Queen Elizabeth II sprained her back, missed Remembrance Day celebrations

Queen Elizabeth II Buckingham Palace said in a statement on Sunday that he had sprained his back and would miss a service in memory of those killed in Britain’s war.

The latest health blow for Britain’s longest-reigning monarch means he was forced to postpone his first public appearance more than three weeks After that brief hospital stay for unspecified illness, not related to COVID-19,

the queen was “disappointed” Service to remember—one of his most important annual engagements – said in the statement.

A wreath will still be laid on his behalf by his son at the Cenotaph, the UK’s national war memorial in Westminster. prince charles, added the palace.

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the queen served second World War As an army driver and mechanic, and places great importance on Remembrance Sunday, a solemn ceremony to remember the sacrifices made by fallen soldiers and women. National service is traditionally marked by wearing poppies and observing a two-minute silence at 11 p.m.

It is preceded by the Day of Remembrance or Armistice on 11 November, which marks the end of first world war,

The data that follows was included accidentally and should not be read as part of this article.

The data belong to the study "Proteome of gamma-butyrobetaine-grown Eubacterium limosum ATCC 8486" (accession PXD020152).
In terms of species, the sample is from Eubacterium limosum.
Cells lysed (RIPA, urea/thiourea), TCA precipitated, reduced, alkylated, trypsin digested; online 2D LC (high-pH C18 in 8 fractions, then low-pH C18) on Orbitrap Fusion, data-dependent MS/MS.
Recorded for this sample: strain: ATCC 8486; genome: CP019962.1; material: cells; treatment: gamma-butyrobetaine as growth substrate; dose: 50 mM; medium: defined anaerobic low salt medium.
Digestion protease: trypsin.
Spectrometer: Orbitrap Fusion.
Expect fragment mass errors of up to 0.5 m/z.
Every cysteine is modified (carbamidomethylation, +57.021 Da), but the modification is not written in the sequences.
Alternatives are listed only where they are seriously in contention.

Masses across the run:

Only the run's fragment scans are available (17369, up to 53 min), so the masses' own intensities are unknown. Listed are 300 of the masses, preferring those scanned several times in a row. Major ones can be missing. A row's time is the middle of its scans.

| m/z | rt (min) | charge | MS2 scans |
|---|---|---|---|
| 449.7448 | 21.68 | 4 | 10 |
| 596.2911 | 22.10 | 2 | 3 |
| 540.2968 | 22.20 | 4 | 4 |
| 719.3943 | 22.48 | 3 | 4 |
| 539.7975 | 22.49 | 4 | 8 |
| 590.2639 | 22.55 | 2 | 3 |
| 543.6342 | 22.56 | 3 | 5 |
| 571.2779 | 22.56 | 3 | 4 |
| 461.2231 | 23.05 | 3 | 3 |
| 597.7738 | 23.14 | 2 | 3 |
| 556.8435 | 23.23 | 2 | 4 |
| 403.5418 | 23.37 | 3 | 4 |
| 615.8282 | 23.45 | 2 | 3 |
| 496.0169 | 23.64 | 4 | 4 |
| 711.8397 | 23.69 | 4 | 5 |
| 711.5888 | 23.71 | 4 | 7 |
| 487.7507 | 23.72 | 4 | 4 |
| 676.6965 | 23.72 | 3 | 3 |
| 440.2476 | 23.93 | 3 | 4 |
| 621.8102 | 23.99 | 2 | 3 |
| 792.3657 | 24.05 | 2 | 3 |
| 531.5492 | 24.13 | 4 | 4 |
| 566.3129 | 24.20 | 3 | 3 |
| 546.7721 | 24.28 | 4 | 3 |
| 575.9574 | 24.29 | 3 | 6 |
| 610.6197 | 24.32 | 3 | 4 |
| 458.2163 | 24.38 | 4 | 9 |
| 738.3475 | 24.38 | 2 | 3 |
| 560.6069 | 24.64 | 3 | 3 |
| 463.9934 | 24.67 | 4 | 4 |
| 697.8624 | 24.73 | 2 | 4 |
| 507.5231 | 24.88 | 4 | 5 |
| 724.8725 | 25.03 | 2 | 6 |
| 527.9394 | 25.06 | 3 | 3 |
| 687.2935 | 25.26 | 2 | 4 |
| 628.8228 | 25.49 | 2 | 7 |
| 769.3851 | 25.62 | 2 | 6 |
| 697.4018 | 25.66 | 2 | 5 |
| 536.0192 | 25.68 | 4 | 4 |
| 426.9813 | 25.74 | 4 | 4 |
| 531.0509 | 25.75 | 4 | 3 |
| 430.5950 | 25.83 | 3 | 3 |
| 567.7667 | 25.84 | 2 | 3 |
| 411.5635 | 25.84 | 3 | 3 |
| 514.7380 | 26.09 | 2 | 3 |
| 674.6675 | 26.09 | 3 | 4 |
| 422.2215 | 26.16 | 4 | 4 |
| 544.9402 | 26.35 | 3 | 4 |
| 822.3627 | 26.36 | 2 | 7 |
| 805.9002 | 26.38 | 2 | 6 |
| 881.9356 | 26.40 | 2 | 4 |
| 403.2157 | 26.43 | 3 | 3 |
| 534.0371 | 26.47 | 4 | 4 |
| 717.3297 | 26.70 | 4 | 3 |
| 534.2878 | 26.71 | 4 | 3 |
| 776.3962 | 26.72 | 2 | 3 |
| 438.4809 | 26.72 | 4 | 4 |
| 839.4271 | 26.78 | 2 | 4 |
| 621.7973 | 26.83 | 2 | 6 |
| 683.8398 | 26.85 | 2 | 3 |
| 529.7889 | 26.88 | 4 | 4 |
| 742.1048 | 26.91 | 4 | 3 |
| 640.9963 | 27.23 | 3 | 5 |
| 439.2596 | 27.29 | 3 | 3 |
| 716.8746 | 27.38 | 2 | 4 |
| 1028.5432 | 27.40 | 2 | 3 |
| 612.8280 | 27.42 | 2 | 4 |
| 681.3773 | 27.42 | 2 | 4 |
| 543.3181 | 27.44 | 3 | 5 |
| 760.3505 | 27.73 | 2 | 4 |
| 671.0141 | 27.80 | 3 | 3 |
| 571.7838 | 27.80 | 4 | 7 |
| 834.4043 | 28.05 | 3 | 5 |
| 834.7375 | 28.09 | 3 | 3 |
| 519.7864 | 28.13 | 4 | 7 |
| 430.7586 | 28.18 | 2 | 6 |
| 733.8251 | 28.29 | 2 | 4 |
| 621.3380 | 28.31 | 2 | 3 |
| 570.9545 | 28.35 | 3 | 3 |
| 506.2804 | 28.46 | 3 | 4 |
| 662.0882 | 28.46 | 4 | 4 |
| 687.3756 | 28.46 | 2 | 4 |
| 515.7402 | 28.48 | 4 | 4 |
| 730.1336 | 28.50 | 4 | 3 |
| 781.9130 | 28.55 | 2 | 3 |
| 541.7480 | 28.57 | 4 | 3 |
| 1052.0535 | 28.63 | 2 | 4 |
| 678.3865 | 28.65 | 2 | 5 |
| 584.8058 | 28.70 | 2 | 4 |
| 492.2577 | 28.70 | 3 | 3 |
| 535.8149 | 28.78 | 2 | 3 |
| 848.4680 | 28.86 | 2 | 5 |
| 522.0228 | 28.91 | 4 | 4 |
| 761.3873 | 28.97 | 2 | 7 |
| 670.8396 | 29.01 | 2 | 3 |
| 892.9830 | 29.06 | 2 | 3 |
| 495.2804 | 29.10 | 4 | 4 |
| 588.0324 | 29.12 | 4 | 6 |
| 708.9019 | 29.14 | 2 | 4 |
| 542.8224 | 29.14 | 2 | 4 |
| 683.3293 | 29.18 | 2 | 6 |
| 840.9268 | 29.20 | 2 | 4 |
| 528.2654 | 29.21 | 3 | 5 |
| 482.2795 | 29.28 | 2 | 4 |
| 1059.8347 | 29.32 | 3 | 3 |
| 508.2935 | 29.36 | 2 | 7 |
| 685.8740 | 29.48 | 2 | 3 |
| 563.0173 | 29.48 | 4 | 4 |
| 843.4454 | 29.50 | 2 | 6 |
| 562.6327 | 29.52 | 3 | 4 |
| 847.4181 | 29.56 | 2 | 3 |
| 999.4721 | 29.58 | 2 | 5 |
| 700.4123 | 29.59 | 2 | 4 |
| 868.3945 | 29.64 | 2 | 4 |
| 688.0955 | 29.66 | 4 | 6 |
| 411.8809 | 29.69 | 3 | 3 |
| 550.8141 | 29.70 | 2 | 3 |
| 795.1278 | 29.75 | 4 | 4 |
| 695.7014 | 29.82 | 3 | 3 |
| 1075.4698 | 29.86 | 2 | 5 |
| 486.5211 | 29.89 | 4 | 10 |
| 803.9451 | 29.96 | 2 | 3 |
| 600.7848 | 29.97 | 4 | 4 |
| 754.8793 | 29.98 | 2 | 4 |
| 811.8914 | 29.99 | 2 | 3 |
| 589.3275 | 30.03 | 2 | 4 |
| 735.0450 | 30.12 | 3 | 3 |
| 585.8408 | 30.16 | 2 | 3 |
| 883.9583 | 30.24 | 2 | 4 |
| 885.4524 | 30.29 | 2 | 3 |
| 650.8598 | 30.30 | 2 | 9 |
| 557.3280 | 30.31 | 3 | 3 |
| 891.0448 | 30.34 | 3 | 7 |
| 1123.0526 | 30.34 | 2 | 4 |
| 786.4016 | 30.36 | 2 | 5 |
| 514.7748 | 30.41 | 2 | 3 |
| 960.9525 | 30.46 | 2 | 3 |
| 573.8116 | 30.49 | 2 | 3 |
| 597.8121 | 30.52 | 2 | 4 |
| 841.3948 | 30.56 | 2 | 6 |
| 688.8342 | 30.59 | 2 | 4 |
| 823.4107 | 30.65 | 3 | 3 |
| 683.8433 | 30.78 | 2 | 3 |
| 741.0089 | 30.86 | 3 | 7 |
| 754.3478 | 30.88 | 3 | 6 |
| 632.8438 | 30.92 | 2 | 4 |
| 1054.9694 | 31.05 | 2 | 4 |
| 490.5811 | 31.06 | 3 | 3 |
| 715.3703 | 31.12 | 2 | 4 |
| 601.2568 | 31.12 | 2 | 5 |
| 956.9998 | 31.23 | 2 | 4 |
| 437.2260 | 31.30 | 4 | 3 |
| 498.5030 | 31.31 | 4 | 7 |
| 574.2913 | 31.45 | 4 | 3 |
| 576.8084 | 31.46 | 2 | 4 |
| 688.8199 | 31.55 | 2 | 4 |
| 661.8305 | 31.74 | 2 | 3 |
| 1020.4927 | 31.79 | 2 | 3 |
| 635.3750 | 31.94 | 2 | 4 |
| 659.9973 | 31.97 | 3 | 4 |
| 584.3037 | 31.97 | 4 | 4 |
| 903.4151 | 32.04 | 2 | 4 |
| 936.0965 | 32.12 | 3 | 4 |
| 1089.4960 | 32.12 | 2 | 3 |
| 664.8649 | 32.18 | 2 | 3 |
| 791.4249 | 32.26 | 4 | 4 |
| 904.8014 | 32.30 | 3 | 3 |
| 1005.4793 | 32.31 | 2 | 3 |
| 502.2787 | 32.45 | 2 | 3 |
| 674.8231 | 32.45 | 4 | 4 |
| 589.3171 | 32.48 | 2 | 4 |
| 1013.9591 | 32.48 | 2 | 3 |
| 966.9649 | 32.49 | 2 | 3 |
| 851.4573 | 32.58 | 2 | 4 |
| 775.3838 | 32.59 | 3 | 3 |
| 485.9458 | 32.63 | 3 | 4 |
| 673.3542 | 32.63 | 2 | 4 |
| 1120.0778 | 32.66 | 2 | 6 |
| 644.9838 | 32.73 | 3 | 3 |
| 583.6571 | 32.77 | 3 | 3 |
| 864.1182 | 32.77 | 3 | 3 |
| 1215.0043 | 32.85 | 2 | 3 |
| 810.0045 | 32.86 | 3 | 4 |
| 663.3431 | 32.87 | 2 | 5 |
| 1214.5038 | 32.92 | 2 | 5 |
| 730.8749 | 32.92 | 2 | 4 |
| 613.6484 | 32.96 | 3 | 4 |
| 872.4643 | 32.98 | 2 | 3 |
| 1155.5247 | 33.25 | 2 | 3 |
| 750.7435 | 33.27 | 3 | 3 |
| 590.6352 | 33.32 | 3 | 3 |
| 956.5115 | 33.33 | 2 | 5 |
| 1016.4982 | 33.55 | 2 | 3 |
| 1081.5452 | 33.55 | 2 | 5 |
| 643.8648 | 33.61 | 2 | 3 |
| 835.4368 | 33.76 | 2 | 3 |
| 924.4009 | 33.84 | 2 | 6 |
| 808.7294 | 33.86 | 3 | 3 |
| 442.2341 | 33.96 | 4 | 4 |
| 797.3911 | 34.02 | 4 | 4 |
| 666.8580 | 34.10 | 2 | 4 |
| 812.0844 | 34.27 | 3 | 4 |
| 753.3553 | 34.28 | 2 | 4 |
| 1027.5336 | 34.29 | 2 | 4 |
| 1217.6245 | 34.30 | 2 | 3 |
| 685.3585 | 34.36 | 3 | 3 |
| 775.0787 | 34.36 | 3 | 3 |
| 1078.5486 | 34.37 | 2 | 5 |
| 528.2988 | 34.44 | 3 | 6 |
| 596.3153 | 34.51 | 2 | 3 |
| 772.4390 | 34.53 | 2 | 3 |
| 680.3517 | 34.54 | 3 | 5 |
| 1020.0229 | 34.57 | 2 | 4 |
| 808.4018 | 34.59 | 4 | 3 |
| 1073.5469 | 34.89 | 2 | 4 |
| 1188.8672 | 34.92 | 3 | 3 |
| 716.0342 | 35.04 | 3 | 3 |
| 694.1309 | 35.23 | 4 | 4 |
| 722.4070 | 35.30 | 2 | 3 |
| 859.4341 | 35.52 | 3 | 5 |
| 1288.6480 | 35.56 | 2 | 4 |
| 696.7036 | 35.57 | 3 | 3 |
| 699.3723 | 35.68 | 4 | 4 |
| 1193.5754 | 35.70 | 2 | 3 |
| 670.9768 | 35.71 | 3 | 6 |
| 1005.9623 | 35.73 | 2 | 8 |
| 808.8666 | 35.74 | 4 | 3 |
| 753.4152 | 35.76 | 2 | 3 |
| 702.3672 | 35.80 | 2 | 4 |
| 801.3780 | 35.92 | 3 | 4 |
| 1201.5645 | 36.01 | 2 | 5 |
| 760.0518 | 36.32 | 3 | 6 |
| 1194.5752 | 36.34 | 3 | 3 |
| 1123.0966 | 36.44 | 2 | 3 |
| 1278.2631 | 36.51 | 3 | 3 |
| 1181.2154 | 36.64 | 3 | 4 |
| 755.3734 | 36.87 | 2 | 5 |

This is only the seventh time the Queen has not attended Remembrance Day celebrations during her 69-year reign. Buckingham Palace told NBC News that she was pregnant or on tour abroad on previous occasions.

Last month, a statement from Buckingham Palace said the Queen had a “strong intention” to attend the remembrance service this year, despite missing other events in the lead-up to the event.

the queen could not attend COP26 Climate Talks, were held in Scotland for the past two weeks, who were advised rest by their doctors.

However, she has continued to work from home, performing desk-based duties, during her rest period. She has spent most of the time at Windsor Castle, west of London, and made weekend trips to Sandringham, the royal family’s East England estate.

The royal will celebrate his platinum jubilee next year, marking his 70th year on the throne. She would be the first British monarch to do so.

The Associated Press has contributed.